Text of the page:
Elections & Politics

There are at least four Indiana names rumored to be on President-Elect Donald Trump’s short list for Secretary of Agriculture.

Most of the Hoosier prospects to run the U.S. Department of Agriculture were on the Trump campaign’s agricultural advisory team.

Those prospects include Indiana State Agriculture Secretary Ted McKinney, seed corn farmer and former Congressional hopeful Kip Tom and Fair Oaks Farms CEO Mike McCloskey.

Charlotte Tuggle / WBAA

About 200 students marched through the Purdue University campus Wednesday to rally against president-elect Donald Trump. The protest was non-violent.

The rally’s student organizers aimed to show solidarity with minority groups who feel discriminated against by Donald Trump.

They cite his comments about minorities and women, calling his campaign “hate speech” and holding signs that read: “Dump Trump,” “Not My President” and “Love Trumps Hate.”

Judy Baxter / https://www.flickr.com/photos/judybaxter/

As the presidential election came to an end, a trending question among citizens went like this: how did the polls get it so wrong?

A pair of Indiana political scientists say some increasingly common errors led to this year’s wildly inaccurate political polling.

Butler University’s Gregory Shufeldt says groups such as minorities and disaffected white voters were consistently underrepresented.

Supporters Welcome Pence's Return To Indiana After Election

Nov 10, 2016

 

Indiana Gov. Mike Pence will soon be the sixth Hoosier to serve as the vice president of the United States.

After a long campaign to win that role, Pence returned home to Indianapolis on Thursday Nov. 10. He spoke to a crowd of roughly 300 supporters at the Indianapolis International Airport. Many in the energized crowd waved red and blue pom-poms.

“Pray that we may find our way forward as a nation, that we may renew the American dream,” Pence says to the crowd. “Heal the divisions in our country and move forward to a more prosperous future.”

Holcomb's Surprise Victory And The Road Ahead

Nov 9, 2016

 

Republican Eric Holcomb scored what some saw as a surprise victory in the Indiana governor’s race. He defeated Democrat John Gregg, who’s now lost his second consecutive gubernatorial bid.

Republicans swept statewide races and at the Indiana GOP election night party, the energy kept building as victory after victory came in – culminating when Lt. Governor-elect Suzanne Crouch stepped to the podium.

“I am proud to be a Republican! Woo!” Crouch said, cheering.

Governor-elect Holcomb took the microphone soon after.

 

Republican U.S. Rep. Todd Young’s victory in the Indiana Senate race Tuesday night also marked a milestone for his opponent: It was the first race Democrat Evan Bayh has ever lost.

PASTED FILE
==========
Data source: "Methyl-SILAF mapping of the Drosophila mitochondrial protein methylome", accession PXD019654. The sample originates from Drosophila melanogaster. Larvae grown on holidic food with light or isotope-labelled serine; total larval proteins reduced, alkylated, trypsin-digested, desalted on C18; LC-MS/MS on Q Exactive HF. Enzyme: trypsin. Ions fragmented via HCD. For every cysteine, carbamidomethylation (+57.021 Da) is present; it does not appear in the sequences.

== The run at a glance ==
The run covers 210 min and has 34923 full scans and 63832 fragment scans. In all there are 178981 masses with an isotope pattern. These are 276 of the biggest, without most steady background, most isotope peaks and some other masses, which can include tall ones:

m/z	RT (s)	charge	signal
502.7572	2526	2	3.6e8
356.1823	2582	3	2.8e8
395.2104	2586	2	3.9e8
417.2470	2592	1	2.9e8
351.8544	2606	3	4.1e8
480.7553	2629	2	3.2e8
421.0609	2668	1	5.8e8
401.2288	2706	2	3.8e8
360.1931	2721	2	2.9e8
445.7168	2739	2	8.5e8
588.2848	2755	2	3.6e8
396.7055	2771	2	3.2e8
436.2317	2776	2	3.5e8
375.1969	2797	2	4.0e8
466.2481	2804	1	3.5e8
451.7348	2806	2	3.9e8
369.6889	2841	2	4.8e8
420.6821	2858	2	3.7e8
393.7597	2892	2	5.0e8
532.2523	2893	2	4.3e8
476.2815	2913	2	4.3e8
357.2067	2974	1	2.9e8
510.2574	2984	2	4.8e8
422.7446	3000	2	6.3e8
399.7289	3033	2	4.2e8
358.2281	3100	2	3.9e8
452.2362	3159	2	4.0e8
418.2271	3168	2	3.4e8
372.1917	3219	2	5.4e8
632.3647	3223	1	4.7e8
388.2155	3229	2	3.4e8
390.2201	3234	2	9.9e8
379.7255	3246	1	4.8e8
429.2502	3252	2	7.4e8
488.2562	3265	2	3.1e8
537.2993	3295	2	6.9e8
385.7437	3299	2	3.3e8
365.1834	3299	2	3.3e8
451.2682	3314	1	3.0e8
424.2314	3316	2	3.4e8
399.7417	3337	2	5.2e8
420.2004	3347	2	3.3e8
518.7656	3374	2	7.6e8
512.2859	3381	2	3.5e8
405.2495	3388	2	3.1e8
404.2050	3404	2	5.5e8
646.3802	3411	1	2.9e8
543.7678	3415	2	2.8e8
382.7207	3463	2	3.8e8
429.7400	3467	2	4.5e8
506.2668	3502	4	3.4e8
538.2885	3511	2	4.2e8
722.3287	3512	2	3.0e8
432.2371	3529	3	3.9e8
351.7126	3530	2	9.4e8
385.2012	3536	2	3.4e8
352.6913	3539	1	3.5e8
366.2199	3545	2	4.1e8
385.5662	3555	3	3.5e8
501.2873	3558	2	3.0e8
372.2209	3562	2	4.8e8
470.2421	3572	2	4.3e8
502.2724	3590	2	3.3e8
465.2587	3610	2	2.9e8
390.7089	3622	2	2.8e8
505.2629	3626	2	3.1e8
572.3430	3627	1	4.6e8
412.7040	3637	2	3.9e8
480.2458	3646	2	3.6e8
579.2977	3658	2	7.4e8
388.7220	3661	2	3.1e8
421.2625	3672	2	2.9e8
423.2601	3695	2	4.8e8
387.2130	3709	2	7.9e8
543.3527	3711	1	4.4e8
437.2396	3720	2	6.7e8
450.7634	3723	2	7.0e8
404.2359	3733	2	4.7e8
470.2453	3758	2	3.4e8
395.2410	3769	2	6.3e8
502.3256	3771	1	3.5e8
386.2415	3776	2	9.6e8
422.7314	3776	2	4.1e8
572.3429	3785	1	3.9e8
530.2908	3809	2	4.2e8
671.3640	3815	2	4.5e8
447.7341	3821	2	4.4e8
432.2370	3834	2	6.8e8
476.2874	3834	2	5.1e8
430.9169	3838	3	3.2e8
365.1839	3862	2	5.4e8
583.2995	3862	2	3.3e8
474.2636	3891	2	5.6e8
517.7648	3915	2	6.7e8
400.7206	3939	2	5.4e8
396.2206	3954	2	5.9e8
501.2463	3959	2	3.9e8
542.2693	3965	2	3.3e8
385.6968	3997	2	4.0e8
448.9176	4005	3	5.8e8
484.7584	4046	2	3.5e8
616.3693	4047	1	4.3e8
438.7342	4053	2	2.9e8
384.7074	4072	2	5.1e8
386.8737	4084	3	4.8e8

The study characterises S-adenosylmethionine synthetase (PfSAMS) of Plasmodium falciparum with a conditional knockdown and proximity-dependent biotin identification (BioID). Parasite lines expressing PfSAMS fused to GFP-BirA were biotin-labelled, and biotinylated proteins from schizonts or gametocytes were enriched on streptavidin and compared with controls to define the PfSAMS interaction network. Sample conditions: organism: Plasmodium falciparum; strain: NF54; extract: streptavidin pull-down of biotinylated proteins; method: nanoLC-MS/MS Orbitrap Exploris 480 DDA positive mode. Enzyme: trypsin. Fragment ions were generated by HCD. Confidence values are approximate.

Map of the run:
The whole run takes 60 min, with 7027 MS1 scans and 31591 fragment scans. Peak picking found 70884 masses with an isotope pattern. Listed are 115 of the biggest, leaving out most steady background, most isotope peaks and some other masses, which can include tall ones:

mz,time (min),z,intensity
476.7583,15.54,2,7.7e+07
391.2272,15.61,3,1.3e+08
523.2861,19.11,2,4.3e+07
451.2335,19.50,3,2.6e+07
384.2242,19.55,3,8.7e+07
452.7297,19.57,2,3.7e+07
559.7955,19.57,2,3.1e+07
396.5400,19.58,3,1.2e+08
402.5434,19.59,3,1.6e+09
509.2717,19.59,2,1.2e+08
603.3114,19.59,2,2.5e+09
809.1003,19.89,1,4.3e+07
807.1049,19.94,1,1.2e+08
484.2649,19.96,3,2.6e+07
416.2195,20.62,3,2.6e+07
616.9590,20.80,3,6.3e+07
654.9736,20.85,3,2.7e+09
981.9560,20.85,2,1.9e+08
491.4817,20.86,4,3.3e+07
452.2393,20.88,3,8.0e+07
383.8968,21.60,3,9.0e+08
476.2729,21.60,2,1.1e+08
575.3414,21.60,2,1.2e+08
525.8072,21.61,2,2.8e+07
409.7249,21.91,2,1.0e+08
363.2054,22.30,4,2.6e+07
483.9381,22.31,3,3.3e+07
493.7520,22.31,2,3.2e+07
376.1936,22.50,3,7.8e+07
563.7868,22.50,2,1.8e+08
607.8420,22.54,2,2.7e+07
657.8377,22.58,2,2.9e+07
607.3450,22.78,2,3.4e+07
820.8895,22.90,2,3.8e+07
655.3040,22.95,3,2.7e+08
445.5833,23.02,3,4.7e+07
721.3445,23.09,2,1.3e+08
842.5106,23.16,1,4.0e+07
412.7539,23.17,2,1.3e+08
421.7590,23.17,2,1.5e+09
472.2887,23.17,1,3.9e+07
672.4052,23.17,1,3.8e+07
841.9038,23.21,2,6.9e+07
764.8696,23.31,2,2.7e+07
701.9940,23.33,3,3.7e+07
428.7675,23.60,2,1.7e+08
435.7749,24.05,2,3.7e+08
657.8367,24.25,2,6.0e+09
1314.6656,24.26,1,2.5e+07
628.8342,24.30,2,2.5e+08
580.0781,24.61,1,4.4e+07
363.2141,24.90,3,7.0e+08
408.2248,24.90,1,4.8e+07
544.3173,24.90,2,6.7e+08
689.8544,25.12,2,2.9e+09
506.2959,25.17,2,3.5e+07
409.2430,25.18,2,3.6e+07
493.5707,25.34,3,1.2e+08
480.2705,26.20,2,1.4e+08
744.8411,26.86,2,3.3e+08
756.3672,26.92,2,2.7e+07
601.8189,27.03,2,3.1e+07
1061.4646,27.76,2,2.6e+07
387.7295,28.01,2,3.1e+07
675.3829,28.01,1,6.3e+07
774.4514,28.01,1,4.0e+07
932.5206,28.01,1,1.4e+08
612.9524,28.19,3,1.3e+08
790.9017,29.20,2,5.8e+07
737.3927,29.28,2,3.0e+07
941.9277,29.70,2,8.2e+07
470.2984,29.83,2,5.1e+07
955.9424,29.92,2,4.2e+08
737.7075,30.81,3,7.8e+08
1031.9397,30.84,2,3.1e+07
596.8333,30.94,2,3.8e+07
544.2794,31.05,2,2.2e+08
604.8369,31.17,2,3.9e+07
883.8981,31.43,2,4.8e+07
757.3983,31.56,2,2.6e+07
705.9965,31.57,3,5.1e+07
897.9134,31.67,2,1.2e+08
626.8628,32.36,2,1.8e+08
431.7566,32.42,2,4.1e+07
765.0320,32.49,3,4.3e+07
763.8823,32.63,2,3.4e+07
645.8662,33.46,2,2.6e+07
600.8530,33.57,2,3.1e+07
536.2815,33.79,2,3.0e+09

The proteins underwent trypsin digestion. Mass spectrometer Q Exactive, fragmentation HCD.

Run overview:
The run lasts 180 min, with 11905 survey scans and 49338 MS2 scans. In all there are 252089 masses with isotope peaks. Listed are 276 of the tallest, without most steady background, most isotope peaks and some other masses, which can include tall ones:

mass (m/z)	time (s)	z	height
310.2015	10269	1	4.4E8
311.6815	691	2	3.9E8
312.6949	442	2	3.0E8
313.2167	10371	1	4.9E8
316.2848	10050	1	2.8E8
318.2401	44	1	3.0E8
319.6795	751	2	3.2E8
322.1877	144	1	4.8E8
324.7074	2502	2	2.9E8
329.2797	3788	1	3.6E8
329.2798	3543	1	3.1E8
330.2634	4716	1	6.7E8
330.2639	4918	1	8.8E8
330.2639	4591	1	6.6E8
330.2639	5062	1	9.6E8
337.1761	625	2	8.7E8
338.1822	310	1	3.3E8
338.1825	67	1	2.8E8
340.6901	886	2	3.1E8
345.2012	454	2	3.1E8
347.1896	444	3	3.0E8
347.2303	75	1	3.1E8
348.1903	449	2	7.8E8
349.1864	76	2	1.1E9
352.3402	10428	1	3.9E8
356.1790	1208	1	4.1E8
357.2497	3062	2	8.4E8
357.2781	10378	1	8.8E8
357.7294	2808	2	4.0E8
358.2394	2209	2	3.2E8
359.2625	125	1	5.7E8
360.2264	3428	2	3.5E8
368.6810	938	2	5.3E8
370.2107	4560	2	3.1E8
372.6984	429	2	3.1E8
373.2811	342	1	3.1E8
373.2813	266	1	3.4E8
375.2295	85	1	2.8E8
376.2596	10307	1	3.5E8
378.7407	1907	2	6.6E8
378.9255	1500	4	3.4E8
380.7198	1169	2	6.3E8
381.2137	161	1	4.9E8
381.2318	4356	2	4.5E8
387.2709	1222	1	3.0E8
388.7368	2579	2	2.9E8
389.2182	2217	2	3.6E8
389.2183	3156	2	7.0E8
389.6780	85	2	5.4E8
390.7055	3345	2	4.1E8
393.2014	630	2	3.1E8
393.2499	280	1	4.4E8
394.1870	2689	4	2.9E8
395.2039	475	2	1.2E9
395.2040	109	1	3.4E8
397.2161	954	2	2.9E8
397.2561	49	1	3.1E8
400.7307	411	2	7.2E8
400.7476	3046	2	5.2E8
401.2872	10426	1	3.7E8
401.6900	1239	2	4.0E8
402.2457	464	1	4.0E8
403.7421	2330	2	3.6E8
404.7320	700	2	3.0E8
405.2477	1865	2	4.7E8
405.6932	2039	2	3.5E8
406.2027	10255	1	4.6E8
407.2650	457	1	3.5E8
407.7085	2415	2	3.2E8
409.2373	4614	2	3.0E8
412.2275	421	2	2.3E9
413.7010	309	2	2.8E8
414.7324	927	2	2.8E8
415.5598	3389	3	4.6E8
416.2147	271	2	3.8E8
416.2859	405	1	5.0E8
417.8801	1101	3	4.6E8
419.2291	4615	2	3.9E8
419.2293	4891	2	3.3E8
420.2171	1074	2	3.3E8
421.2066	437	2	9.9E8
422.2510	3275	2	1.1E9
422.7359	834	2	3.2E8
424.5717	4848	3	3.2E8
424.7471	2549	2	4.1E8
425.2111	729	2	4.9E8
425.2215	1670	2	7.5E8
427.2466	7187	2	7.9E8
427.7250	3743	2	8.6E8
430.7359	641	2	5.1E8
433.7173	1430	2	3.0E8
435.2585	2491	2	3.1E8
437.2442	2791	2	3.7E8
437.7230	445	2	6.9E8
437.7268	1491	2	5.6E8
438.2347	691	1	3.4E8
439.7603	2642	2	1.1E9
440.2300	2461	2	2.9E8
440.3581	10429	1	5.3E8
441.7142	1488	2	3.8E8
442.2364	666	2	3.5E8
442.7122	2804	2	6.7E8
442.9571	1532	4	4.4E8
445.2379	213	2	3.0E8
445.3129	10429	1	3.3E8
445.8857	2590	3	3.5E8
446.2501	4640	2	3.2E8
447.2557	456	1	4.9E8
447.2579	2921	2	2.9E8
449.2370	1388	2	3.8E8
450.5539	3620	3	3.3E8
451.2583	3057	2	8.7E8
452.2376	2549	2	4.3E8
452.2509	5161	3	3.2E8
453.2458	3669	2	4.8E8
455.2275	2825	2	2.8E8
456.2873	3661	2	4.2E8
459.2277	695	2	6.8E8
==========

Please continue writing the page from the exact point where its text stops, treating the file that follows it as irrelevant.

Bayh faced an uphill battle in an election that ended in rebuke for most Democrats in Indiana and nationwide.

Older Hoosiers may have remembered Evan Bayh because his father, Birch Bayh, was a popular senator who authored Title IX and other civil rights laws and helped lower the voting age to 18.

Indiana Public Broadcasting

Republicans in both the Indiana House and Senate retained their supermajorities in Tuesday night’s GOP wave.

House Republicans poured hundreds of thousands of dollars in the final weeks of the campaign into races in northwest Indiana.

They were concerned about losing at least two or three seats there, possibly even more.

When the dust settled, they’d lost only one – Democrat Mara Candelaria Reardon took back a seat from Republican Bill Fine she’d lost in 2014.

The House GOP will return in January with a 70-30 majority, down from 71-29.

https://www.facebook.com/siegristfor26/

Republican Sally Siegrist eked out a narrow win over Democrat Vicky Woeste in the race to represent West Lafayette in the state legislature.

Siegrist, a Tippecanoe County Councilor, will fill the seat vacated by departing four-term Republican Randy Truitt.

On Tuesday night, Siegrist’s jubilation was somewhat tempered when her County Council resignation was proffered for her to sign after her victory was announced.

“It is a little melancholy, to be leaving the council,” said Siegrist.

Jessica Whittle Photography / https://www.flickr.com/photos/jessiewhittle/3003345413

PRESIDENT

Trump/Pence (R):  48.59%

Clinton/Kaine (D): 43.05%

Johnson/Weld (L): 6.33%

U.S. SENATE

Todd Young (R): 47.72%

Evan Bayh (D): 45.86%

Lucy Brenton (L): 6.36%

GOVERNOR

Eric Holcomb (R): 48.09%

John Gregg (D): 48.21%

Rex Bell (L): 3.66%

ATTORNEY GENERAL

Curtis T. Hill, Jr. (R): 58.06%

Lorenzo Arredondo (D): 41.94%

SUPERINTENDENT OF PUBLIC INSTRUCTION

Glenda Ritz (D): 51.84%

Todd Young will be Indiana’s newest U.S. senator.

The Republican congressman took an easy, 10-point victory over Democrat Evan Bayh Tuesday night in the race to succeed retiring Republican U.S. Sen. Dan Coats.

Young will be the first person to hold this Senate seat since 1989 who isn’t Coats or Bayh. He won with 52 percent of the vote, to Bayh’s 42 percent.

In his victory speech, Young told supporters at the Indiana GOP’s election night party that his win proved the power of democracy.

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